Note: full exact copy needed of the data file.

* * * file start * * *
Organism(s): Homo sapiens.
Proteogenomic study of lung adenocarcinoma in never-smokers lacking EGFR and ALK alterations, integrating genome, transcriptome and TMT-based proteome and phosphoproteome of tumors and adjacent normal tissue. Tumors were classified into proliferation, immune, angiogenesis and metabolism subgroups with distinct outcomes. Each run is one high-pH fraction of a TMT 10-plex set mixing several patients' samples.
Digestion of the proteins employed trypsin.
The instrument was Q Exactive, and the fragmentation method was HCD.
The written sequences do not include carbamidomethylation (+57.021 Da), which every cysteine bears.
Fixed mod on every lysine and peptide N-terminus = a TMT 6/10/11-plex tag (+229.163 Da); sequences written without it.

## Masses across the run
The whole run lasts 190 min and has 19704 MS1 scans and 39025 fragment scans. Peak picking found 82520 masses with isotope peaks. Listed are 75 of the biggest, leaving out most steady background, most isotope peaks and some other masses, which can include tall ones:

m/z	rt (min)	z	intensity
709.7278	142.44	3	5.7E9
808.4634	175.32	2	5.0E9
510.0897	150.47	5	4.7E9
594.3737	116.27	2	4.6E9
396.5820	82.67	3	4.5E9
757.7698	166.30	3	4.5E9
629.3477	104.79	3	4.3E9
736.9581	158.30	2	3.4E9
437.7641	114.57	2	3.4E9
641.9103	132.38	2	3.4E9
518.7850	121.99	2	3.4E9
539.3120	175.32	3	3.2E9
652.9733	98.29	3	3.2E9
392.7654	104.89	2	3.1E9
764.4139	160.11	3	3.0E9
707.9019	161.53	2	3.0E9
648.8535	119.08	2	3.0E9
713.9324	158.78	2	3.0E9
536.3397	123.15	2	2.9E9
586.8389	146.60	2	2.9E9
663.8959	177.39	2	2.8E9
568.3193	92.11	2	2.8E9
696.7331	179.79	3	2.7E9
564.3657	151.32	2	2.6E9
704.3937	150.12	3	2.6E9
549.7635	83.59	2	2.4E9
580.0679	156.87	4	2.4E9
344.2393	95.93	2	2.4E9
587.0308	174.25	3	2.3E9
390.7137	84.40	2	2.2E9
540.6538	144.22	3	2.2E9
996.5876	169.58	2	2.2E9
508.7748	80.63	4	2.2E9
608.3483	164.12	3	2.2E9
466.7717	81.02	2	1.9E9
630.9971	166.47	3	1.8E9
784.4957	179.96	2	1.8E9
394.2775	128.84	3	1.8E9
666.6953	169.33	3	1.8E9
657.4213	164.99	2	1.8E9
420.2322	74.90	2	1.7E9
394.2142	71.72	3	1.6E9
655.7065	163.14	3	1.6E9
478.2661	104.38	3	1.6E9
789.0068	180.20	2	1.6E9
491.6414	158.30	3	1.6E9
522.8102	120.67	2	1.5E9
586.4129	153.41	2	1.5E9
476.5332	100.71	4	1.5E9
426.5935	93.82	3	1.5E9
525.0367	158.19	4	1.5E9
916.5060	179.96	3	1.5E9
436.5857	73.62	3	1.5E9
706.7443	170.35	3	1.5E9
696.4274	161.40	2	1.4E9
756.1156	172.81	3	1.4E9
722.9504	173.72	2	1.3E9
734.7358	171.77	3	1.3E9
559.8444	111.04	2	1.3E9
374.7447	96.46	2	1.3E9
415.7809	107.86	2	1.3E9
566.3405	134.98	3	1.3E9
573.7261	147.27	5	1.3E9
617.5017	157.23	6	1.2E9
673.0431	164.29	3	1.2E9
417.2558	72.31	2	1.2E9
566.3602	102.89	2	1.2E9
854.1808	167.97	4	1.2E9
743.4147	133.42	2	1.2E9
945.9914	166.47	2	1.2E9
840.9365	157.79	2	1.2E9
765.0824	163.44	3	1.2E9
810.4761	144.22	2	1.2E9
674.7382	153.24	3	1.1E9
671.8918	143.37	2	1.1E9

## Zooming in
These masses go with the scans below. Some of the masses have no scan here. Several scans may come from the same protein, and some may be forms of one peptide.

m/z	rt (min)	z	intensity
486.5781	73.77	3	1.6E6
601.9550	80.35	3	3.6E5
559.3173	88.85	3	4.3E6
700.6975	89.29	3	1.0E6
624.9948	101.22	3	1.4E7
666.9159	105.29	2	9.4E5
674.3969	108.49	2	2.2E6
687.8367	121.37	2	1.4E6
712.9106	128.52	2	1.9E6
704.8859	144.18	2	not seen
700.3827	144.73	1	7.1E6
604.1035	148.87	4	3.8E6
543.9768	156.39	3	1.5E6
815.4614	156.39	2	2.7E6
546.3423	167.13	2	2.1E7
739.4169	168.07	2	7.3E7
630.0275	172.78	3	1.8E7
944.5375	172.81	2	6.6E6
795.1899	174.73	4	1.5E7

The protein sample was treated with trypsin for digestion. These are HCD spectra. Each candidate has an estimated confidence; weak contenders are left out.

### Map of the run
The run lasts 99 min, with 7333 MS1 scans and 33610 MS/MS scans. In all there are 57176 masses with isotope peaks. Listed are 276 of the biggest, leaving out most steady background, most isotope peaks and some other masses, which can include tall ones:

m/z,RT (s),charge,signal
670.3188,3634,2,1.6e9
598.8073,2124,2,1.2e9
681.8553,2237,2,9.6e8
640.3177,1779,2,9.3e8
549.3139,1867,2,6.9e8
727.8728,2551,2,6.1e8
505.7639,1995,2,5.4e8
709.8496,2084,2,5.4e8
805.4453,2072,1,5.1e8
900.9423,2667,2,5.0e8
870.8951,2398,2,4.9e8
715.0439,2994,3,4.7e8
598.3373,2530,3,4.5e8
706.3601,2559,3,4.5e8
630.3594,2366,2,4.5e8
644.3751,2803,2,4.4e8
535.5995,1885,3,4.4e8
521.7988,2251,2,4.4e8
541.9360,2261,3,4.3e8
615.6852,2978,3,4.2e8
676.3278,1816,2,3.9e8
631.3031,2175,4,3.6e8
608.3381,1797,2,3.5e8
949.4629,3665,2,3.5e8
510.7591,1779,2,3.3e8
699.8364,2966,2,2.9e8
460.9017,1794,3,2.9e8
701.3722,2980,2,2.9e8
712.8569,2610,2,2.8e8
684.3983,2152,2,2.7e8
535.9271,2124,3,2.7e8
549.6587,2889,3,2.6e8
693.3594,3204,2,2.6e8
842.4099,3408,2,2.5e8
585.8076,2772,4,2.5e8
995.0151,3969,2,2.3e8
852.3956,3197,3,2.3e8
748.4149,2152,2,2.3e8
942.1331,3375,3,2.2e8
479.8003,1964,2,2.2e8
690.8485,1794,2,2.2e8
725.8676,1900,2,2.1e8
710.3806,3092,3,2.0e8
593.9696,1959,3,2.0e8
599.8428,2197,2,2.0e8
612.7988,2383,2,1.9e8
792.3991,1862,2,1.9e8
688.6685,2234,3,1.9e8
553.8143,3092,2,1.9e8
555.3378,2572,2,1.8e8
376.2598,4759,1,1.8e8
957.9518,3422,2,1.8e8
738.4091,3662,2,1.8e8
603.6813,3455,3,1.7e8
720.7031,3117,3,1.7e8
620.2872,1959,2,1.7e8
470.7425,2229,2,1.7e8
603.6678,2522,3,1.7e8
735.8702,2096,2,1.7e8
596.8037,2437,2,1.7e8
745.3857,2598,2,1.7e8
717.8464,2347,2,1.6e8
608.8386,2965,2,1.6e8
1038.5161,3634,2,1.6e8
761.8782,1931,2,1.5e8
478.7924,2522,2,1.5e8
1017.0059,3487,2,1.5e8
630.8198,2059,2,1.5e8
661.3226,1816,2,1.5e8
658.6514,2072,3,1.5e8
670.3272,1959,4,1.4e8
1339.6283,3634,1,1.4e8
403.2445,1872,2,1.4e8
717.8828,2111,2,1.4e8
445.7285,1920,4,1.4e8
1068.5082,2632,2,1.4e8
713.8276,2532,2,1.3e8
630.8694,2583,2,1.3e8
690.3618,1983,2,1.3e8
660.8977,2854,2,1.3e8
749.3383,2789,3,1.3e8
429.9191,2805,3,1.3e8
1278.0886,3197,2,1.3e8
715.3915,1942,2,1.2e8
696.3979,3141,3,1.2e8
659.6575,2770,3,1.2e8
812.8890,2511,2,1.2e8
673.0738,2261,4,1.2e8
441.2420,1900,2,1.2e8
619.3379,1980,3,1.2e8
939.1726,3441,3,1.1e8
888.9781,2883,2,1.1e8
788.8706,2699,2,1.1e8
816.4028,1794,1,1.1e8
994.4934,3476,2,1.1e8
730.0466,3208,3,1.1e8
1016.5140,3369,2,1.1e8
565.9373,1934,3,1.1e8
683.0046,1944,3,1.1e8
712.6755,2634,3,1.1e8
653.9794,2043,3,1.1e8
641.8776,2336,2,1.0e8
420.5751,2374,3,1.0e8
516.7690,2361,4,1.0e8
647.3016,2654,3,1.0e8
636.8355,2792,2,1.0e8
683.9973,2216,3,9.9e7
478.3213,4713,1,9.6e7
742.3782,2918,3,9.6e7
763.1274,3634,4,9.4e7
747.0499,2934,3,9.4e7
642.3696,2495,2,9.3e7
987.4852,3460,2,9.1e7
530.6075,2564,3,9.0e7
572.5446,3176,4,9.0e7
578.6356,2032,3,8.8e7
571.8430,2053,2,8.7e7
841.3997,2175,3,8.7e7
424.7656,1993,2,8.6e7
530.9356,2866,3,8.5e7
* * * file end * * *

Organism(s): Homo sapiens.
Proteogenomic study of lung adenocarcinoma in never-smokers lacking EGFR and ALK alterations, integrating genome, transcriptome and TMT-based proteome and phosphoproteome of tumors and adjacent normal tissue. Tumors were classified into proliferation, immune, angiogenesis and metabolism subgroups with distinct outcomes. Each run is one high-pH fraction of a TMT 10-plex set mixing several patients' samples.
Digestion of the proteins employed trypsin.
The instrument was Q Exactive, and the fragmentation method was HCD.
The written sequences do not include carbamidomethylation (+57.021 Da), which every cysteine bears.
Fixed mod on every lysine and peptide N-terminus = a TMT 6/10/11-plex tag (+229.163 Da); sequences written without it.

## Masses across the run
The whole run lasts 190 min and has 19704 MS1 scans and 39025 fragment scans. Peak picking found 82520 masses with isotope peaks. Listed are 75 of the biggest, leaving out most steady background, most isotope peaks and some other masses, which can include tall ones:

m/z	rt (min)	z	intensity
709.7278	142.44	3	5.7E9
808.4634	175.32	2	5.0E9
510.0897	150.47	5	4.7E9
594.3737	116.27	2	4.6E9
396.5820	82.67	3	4.5E9
757.7698	166.30	3	4.5E9
629.3477	104.79	3	4.3E9
736.9581	158.30	2	3.4E9
437.7641	114.57	2	3.4E9
641.9103	132.38	2	3.4E9
518.7850	121.99	2	3.4E9
539.3120	175.32	3	3.2E9
652.9733	98.29	3	3.2E9
392.7654	104.89	2	3.1E9
764.4139	160.11	3	3.0E9
707.9019	161.53	2	3.0E9
648.8535	119.08	2	3.0E9
713.9324	158.78	2	3.0E9
536.3397	123.15	2	2.9E9
586.8389	146.60	2	2.9E9
663.8959	177.39	2	2.8E9
568.3193	92.11	2	2.8E9
696.7331	179.79	3	2.7E9
564.3657	151.32	2	2.6E9
704.3937	150.12	3	2.6E9
549.7635	83.59	2	2.4E9
580.0679	156.87	4	2.4E9
344.2393	95.93	2	2.4E9
587.0308	174.25	3	2.3E9
390.7137	84.40	2	2.2E9
540.6538	144.22	3	2.2E9
996.5876	169.58	2	2.2E9
508.7748	80.63	4	2.2E9
608.3483	164.12	3	2.2E9
466.7717	81.02	2	1.9E9
630.9971	166.47	3	1.8E9
784.4957	179.96	2	1.8E9
394.2775	128.84	3	1.8E9
666.6953	169.33	3	1.8E9
657.4213	164.99	2	1.8E9
420.2322	74.90	2	1.7E9
394.2142	71.72	3	1.6E9
655.7065	163.14	3	1.6E9
478.2661	104.38	3	1.6E9
789.0068	180.20	2	1.6E9
491.6414	158.30	3	1.6E9
522.8102	120.67	2	1.5E9
586.4129	153.41	2	1.5E9
476.5332	100.71	4	1.5E9
426.5935	93.82	3	1.5E9
525.0367	158.19	4	1.5E9
916.5060	179.96	3	1.5E9
436.5857	73.62	3	1.5E9
706.7443	170.35	3	1.5E9
696.4274	161.40	2	1.4E9
756.1156	172.81	3	1.4E9
722.9504	173.72	2	1.3E9
734.7358	171.77	3	1.3E9
559.8444	111.04	2	1.3E9
374.7447	96.46	2	1.3E9
415.7809	107.86	2	1.3E9
566.3405	134.98	3	1.3E9
573.7261	147.27	5	1.3E9
617.5017	157.23	6	1.2E9
673.0431	164.29	3	1.2E9
417.2558	72.31	2	1.2E9
566.3602	102.89	2	1.2E9
854.1808	167.97	4	1.2E9
743.4147	133.42	2	1.2E9
945.9914	166.47	2	1.2E9
840.9365	157.79	2	1.2E9
765.0824	163.44	3	1.2E9
810.4761	144.22	2	1.2E9
674.7382	153.24	3	1.1E9
671.8918	143.37	2	1.1E9

## Zooming in
These masses go with the scans below. Some of the masses have no scan here. Several scans may come from the same protein, and some may be forms of one peptide.

m/z	rt (min)	z	intensity
486.5781	73.77	3	1.6E6
601.9550	80.35	3	3.6E5
559.3173	88.85	3	4.3E6
700.6975	89.29	3	1.0E6
624.9948	101.22	3	1.4E7
666.9159	105.29	2	9.4E5
674.3969	108.49	2	2.2E6
687.8367	121.37	2	1.4E6
712.9106	128.52	2	1.9E6
704.8859	144.18	2	not seen
700.3827	144.73	1	7.1E6
604.1035	148.87	4	3.8E6
543.9768	156.39	3	1.5E6
815.4614	156.39	2	2.7E6
546.3423	167.13	2	2.1E7
739.4169	168.07	2	7.3E7
630.0275	172.78	3	1.8E7
944.5375	172.81	2	6.6E6
795.1899	174.73	4	1.5E7

The protein sample was treated with trypsin for digestion. These are HCD spectra. Each candidate has an estimated confidence; weak contenders are left out.

### Map of the run
The run lasts 99 min, with 7333 MS1 scans and 33610 MS/MS scans. In all there are 57176 masses with isotope peaks. Listed are 276 of the biggest, leaving out most steady background, most isotope peaks and some other masses, which can include tall ones:

m/z,RT (s),charge,signal
670.3188,3634,2,1.6e9
598.8073,2124,2,1.2e9
681.8553,2237,2,9.6e8
640.3177,1779,2,9.3e8
549.3139,1867,2,6.9e8
727.8728,2551,2,6.1e8
505.7639,1995,2,5.4e8
709.8496,2084,2,5.4e8
805.4453,2072,1,5.1e8
900.9423,2667,2,5.0e8
870.8951,2398,2,4.9e8
715.0439,2994,3,4.7e8
598.3373,2530,3,4.5e8
706.3601,2559,3,4.5e8
630.3594,2366,2,4.5e8
644.3751,2803,2,4.4e8
535.5995,1885,3,4.4e8
521.7988,2251,2,4.4e8
541.9360,2261,3,4.3e8
615.6852,2978,3,4.2e8
676.3278,1816,2,3.9e8
631.3031,2175,4,3.6e8
608.3381,1797,2,3.5e8
949.4629,3665,2,3.5e8
510.7591,1779,2,3.3e8
699.8364,2966,2,2.9e8
460.9017,1794,3,2.9e8
701.3722,2980,2,2.9e8
712.8569,2610,2,2.8e8
684.3983,2152,2,2.7e8
535.9271,2124,3,2.7e8
549.6587,2889,3,2.6e8
693.3594,3204,2,2.6e8
842.4099,3408,2,2.5e8
585.8076,2772,4,2.5e8
995.0151,3969,2,2.3e8
852.3956,3197,3,2.3e8
748.4149,2152,2,2.3e8
942.1331,3375,3,2.2e8
479.8003,1964,2,2.2e8
690.8485,1794,2,2.2e8
725.8676,1900,2,2.1e8
710.3806,3092,3,2.0e8
593.9696,1959,3,2.0e8
599.8428,2197,2,2.0e8
612.7988,2383,2,1.9e8
792.3991,1862,2,1.9e8
688.6685,2234,3,1.9e8
553.8143,3092,2,1.9e8
555.3378,2572,2,1.8e8
376.2598,4759,1,1.8e8
957.9518,3422,2,1.8e8
738.4091,3662,2,1.8e8
603.6813,3455,3,1.7e8
720.7031,3117,3,1.7e8
620.2872,1959,2,1.7e8
470.7425,2229,2,1.7e8
603.6678,2522,3,1.7e8
735.8702,2096,2,1.7e8
596.8037,2437,2,1.7e8
745.3857,2598,2,1.7e8
717.8464,2347,2,1.6e8
608.8386,2965,2,1.6e8
1038.5161,3634,2,1.6e8
761.8782,1931,2,1.5e8
478.7924,2522,2,1.5e8
1017.0059,3487,2,1.5e8
630.8198,2059,2,1.5e8
661.3226,1816,2,1.5e8
658.6514,2072,3,1.5e8
670.3272,1959,4,1.4e8
1339.6283,3634,1,1.4e8
403.2445,1872,2,1.4e8
717.8828,2111,2,1.4e8
445.7285,1920,4,1.4e8
1068.5082,2632,2,1.4e8
713.8276,2532,2,1.3e8
630.8694,2583,2,1.3e8
690.3618,1983,2,1.3e8
660.8977,2854,2,1.3e8
749.3383,2789,3,1.3e8
429.9191,2805,3,1.3e8
1278.0886,3197,2,1.3e8
715.3915,1942,2,1.2e8
696.3979,3141,3,1.2e8
659.6575,2770,3,1.2e8
812.8890,2511,2,1.2e8
673.0738,2261,4,1.2e8
441.2420,1900,2,1.2e8
619.3379,1980,3,1.2e8
939.1726,3441,3,1.1e8
888.9781,2883,2,1.1e8
788.8706,2699,2,1.1e8
816.4028,1794,1,1.1e8
994.4934,3476,2,1.1e8
730.0466,3208,3,1.1e8
1016.5140,3369,2,1.1e8
565.9373,1934,3,1.1e8
683.0046,1944,3,1.1e8
712.6755,2634,3,1.1e8
653.9794,2043,3,1.1e8
641.8776,2336,2,1.0e8
420.5751,2374,3,1.0e8
516.7690,2361,4,1.0e8
647.3016,2654,3,1.0e8
636.8355,2792,2,1.0e8
683.9973,2216,3,9.9e7
478.3213,4713,1,9.6e7
742.3782,2918,3,9.6e7
763.1274,3634,4,9.4e7
747.0499,2934,3,9.4e7
642.3696,2495,2,9.3e7
987.4852,3460,2,9.1e7
530.6075,2564,3,9.0e7
572.5446,3176,4,9.0e7
578.6356,2032,3,8.8e7
571.8430,2053,2,8.7e7
841.3997,2175,3,8.7e7
424.7656,1993,2,8.6e7
530.9356,2866,3,8.5e7